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The order that you either eat or exercise is a common question that many people have. That question often leads to many other points of confusion around the topic of eating in relation to exercise. How long should I wait to exercise after eating? What foods are best to eat before and after exercise? Here’s some clarity around the topic.
[Eating for maximum results] comes down to planning and creating strong routines. Aim to eat at the same time each day and don’t skip meals, even if you’re busy.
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The type of activity and time of day are major factors in what and whether to eat before exercise. I personally don’t like to eat before exercise if I am exercising first thing in the morning. And this is not a bad thing. You might hear that you should eat before exercise to ensure your muscles have ample energy to complete the exercise. But that’s not the case. If you had to run for your life out of bed at 5am, you wouldn’t fix yourself a meal before you took off! Your body utilises the stored energy in the form of muscle glycogen (the storage form of glucose) to get through any physical requirements of exercise. Depending on what you’re doing and for how long, it also utilises other forms of energy such as fat.
You typically need one to two hours for food in your stomach to digest and be absorbed into your bloodstream in order to use that food as an energy source. Therefore, eating less than an hour before exercise won’t result in energy anyway. The body is still processing it. And that will likely result in stomach cramps, depending on the type of exercise you’re doing.
When you exercise, blood moves away from the digestive system where it’s digesting food and towards the muscles, providing those working muscles with oxygen and nutrients, and removing carbon dioxide. If you do have food in your stomach during exercise, the best exercises are those where your body is supported, such as cycling. Other activities such as running, where the body is bouncing, can be quite uncomfortable. Even swimming, where there is a lot of whole body movement, can also be uncomfortable.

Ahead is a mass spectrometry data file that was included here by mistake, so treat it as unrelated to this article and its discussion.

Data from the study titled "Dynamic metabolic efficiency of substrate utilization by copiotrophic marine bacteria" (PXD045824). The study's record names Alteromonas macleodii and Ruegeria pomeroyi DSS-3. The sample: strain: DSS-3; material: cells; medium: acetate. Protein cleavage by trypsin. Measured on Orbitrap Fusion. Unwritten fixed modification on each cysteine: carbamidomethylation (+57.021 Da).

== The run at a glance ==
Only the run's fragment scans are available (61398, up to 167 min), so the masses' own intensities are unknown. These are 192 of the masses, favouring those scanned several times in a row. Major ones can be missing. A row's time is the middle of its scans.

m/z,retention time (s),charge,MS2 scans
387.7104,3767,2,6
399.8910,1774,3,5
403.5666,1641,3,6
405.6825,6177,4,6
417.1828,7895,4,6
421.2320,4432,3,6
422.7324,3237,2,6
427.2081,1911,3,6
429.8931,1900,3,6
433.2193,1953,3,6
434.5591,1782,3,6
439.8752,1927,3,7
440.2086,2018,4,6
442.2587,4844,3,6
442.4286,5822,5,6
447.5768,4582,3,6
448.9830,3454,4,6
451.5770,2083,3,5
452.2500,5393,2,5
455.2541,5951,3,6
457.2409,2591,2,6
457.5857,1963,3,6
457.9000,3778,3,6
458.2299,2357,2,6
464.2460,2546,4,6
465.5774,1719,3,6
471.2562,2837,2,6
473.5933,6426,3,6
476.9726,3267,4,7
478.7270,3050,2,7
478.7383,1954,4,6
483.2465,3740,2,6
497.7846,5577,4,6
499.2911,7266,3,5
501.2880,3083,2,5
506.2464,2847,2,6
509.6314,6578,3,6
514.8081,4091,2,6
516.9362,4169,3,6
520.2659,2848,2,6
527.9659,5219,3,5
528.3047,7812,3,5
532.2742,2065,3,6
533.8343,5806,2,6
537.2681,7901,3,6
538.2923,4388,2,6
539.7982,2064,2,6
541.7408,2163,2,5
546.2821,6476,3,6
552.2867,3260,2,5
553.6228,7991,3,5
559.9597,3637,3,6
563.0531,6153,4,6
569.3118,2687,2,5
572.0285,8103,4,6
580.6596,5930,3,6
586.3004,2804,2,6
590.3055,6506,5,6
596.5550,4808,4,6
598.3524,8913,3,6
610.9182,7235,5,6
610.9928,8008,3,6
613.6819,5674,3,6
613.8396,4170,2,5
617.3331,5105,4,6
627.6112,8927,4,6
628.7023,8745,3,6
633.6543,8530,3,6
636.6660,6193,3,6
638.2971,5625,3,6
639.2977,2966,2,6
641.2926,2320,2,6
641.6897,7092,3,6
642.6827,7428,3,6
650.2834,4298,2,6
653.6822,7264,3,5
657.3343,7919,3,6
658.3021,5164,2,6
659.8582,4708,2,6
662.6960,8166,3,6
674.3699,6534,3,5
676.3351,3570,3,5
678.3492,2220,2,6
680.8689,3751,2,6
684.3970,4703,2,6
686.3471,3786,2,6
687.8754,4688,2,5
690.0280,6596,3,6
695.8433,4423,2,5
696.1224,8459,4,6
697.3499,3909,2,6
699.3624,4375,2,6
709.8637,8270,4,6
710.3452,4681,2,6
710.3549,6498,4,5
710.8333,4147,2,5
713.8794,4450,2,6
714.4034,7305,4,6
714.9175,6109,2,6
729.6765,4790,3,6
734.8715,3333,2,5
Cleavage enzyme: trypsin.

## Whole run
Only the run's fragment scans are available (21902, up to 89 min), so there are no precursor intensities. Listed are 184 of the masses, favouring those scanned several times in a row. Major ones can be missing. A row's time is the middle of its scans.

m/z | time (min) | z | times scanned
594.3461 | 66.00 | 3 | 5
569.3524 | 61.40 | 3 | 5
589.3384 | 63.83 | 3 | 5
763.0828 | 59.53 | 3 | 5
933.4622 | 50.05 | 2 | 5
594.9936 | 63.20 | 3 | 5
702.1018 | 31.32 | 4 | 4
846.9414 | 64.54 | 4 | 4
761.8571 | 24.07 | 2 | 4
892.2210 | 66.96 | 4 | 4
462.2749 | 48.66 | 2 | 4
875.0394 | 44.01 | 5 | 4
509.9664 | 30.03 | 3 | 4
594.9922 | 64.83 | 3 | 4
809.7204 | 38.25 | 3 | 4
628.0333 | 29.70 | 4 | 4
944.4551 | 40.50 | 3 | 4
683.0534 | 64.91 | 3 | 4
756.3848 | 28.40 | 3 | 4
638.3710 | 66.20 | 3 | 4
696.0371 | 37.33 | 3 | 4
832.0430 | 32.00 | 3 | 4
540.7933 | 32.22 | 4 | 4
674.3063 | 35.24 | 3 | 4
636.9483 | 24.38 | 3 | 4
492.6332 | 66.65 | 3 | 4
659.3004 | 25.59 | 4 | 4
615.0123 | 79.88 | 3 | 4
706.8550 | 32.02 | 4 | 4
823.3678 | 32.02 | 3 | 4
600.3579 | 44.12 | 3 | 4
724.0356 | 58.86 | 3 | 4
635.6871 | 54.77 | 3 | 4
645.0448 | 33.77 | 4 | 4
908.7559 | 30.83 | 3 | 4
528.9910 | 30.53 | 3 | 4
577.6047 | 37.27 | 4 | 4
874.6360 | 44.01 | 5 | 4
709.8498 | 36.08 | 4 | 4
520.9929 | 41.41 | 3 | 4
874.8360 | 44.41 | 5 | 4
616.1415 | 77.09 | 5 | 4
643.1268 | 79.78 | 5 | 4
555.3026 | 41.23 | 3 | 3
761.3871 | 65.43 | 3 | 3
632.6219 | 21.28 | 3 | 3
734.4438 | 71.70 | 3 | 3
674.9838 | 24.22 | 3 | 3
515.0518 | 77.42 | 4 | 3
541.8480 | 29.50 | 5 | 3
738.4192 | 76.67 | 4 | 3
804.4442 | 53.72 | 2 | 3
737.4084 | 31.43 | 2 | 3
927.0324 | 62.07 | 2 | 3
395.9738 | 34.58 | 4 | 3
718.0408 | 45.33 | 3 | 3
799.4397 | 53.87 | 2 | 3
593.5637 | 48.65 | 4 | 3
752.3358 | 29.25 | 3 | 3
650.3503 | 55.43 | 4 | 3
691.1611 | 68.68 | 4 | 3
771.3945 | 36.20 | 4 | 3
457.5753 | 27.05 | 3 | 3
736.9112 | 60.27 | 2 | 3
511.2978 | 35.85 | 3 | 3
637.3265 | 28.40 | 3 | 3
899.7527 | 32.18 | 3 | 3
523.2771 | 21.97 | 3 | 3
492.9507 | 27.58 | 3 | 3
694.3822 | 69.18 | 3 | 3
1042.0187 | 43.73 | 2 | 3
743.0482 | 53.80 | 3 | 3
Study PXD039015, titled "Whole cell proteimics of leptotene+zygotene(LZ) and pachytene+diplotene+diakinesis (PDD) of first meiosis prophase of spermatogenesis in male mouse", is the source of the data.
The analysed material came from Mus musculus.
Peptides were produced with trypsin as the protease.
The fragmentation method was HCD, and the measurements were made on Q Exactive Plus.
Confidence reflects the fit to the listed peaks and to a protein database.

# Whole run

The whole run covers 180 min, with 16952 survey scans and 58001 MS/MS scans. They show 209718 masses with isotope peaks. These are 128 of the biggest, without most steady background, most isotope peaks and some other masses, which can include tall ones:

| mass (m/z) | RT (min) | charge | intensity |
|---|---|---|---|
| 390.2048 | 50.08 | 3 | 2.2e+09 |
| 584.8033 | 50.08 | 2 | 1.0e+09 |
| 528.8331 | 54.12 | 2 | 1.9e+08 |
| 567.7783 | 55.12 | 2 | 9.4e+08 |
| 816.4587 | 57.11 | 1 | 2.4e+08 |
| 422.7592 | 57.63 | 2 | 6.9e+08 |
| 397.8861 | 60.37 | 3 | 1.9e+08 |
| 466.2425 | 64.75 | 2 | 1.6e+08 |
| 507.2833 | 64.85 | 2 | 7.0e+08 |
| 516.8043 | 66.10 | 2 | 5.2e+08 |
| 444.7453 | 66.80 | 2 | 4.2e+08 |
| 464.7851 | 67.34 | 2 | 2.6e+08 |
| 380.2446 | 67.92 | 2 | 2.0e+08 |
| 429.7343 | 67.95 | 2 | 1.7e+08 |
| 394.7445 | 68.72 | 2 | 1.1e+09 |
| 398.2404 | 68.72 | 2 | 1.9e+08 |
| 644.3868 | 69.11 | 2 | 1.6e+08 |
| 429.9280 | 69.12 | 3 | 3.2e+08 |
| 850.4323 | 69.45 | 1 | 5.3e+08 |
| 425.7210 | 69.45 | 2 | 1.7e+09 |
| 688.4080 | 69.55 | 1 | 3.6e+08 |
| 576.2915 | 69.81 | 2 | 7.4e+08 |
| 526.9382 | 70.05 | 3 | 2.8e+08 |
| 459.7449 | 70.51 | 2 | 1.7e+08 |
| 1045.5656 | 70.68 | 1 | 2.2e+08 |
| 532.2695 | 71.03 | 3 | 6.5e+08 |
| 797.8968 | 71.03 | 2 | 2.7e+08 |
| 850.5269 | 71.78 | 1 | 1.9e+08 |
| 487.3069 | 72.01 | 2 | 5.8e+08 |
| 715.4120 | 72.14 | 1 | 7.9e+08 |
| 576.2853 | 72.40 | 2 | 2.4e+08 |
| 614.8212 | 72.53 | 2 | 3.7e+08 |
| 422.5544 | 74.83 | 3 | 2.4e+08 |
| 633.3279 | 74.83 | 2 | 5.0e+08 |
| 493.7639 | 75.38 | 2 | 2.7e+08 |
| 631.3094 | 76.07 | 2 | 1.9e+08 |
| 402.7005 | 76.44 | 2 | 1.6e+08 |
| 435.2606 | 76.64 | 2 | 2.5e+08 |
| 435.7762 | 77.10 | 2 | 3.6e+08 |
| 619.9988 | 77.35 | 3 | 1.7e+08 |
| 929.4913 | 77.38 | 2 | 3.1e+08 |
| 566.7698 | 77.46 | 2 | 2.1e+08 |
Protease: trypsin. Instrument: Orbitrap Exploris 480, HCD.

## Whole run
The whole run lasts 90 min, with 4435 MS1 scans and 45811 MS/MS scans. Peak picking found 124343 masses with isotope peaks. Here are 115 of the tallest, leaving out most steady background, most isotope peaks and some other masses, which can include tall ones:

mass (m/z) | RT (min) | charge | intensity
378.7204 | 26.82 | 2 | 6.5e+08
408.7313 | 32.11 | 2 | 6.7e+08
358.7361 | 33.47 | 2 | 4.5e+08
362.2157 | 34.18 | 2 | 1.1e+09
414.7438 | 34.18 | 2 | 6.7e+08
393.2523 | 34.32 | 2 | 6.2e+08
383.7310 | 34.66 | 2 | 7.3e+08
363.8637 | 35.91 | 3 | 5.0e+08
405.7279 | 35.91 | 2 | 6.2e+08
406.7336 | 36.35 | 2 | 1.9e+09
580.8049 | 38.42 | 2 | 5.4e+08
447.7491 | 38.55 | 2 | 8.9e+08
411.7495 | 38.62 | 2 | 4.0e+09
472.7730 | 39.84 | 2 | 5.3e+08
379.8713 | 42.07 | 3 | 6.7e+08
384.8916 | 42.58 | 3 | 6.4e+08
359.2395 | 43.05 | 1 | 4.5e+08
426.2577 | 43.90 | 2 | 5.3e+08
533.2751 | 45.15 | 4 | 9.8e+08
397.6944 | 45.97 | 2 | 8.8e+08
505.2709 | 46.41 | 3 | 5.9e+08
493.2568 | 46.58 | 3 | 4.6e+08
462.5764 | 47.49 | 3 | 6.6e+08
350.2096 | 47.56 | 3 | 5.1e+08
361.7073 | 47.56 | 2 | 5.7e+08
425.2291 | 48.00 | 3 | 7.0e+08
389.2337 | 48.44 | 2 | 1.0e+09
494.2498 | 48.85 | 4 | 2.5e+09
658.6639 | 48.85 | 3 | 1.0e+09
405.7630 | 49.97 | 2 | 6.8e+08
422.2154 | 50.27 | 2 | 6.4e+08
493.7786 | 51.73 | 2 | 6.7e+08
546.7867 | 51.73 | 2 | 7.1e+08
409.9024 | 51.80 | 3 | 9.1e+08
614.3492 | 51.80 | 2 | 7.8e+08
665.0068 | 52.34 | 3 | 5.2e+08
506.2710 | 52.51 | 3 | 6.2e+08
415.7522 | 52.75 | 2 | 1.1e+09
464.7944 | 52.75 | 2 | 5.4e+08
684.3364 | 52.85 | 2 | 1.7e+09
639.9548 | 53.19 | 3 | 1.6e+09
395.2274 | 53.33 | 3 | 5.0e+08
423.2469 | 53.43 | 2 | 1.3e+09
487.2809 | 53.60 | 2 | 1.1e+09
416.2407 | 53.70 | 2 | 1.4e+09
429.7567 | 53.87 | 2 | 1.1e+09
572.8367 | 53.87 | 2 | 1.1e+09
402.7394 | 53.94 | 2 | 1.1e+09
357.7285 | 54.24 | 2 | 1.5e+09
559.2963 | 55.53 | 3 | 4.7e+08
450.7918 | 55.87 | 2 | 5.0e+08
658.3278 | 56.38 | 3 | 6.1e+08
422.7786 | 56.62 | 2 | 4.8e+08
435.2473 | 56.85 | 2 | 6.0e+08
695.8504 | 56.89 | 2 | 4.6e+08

If you are going to eat before exercise, aim to not eat for at least an hour beforehand. The types of foods to avoid even as much as two hours before include dairy products such as milk and yoghurt. Even bananas are not a great food to eat before exercise. While they are very healthy, it’s pretty common knowledge in sports such as running, cycling and swimming that you don’t eat bananas before a solid lactate session consisting of highly intense efforts lasting 30-120seconds.
If you have enough time to eat so that your body can digest the food before morning exercise, the best foods to eat are really anything that your body responds well to. Trial different foods and take notice of how your body responds. In the mornings, this is typically fruit, but not citric fruit. The best fruits are apples and berries. The berries have the additional benefit of being high in antioxidants.
If you’re exercising later in the day, so long as you leave enough time for your food to digest and absorb, anything healthy before exercise is fine. This is where a regular healthy diet is important. If you’re exercising during your lunch break, save your lunch for after your workout and eat some nuts, dried fruit or even yoghurt at morning tea. This typically gives you two hours for your food to digest. If exercising after work or in the evening, again, save dinner for after your workout and consume some of the snack type foods from morning tea, for afternoon tea. This gives you about two to three hours to digest your food.
I’ve had a busy day so I haven’t eaten yet and now it’s time for my exercise class I hear you ask. What can I eat? Or should I eat? First of all, yes. You should eat. I’ve seen, and experienced myself, how sick and light-headed people become when they exercise without eating all day. Something light and small is better than nothing at all. In this case, go for something that you would eat before early morning exercise. An apple or berries will digest quickly, give you a quick burst of energy and shouldn’t leave you feeling sick during or after the workout.
So, what about after exercise? It’s much easier to consider what to eat after exercise because you don’t have to worry about how long it takes for that food to digest. And all foods take different lengths of time to digest. With the whole intermittent fasting strategy aside, a smoothie or omelette for breakfast after a morning workout are great. If you’re exercising during your lunch break, a salad with some form of protein such as fish or chicken and some healthy fats such as avocado and olive oil are great for a post-workout lunch. And as for evening workouts, any meal consisting of primarily veggies and supported by healthy fats and protein are great for dinner after an evening workout.
It comes down to planning and creating strong routines. Aim to eat at the same time each day and don’t skip meals, even if you’re busy. At the same time, don’t scoff your food down just because you’re busy. Continue to move throughout the day but keep your designated workouts at the same time each day.
What foods do you eat before and after exercise?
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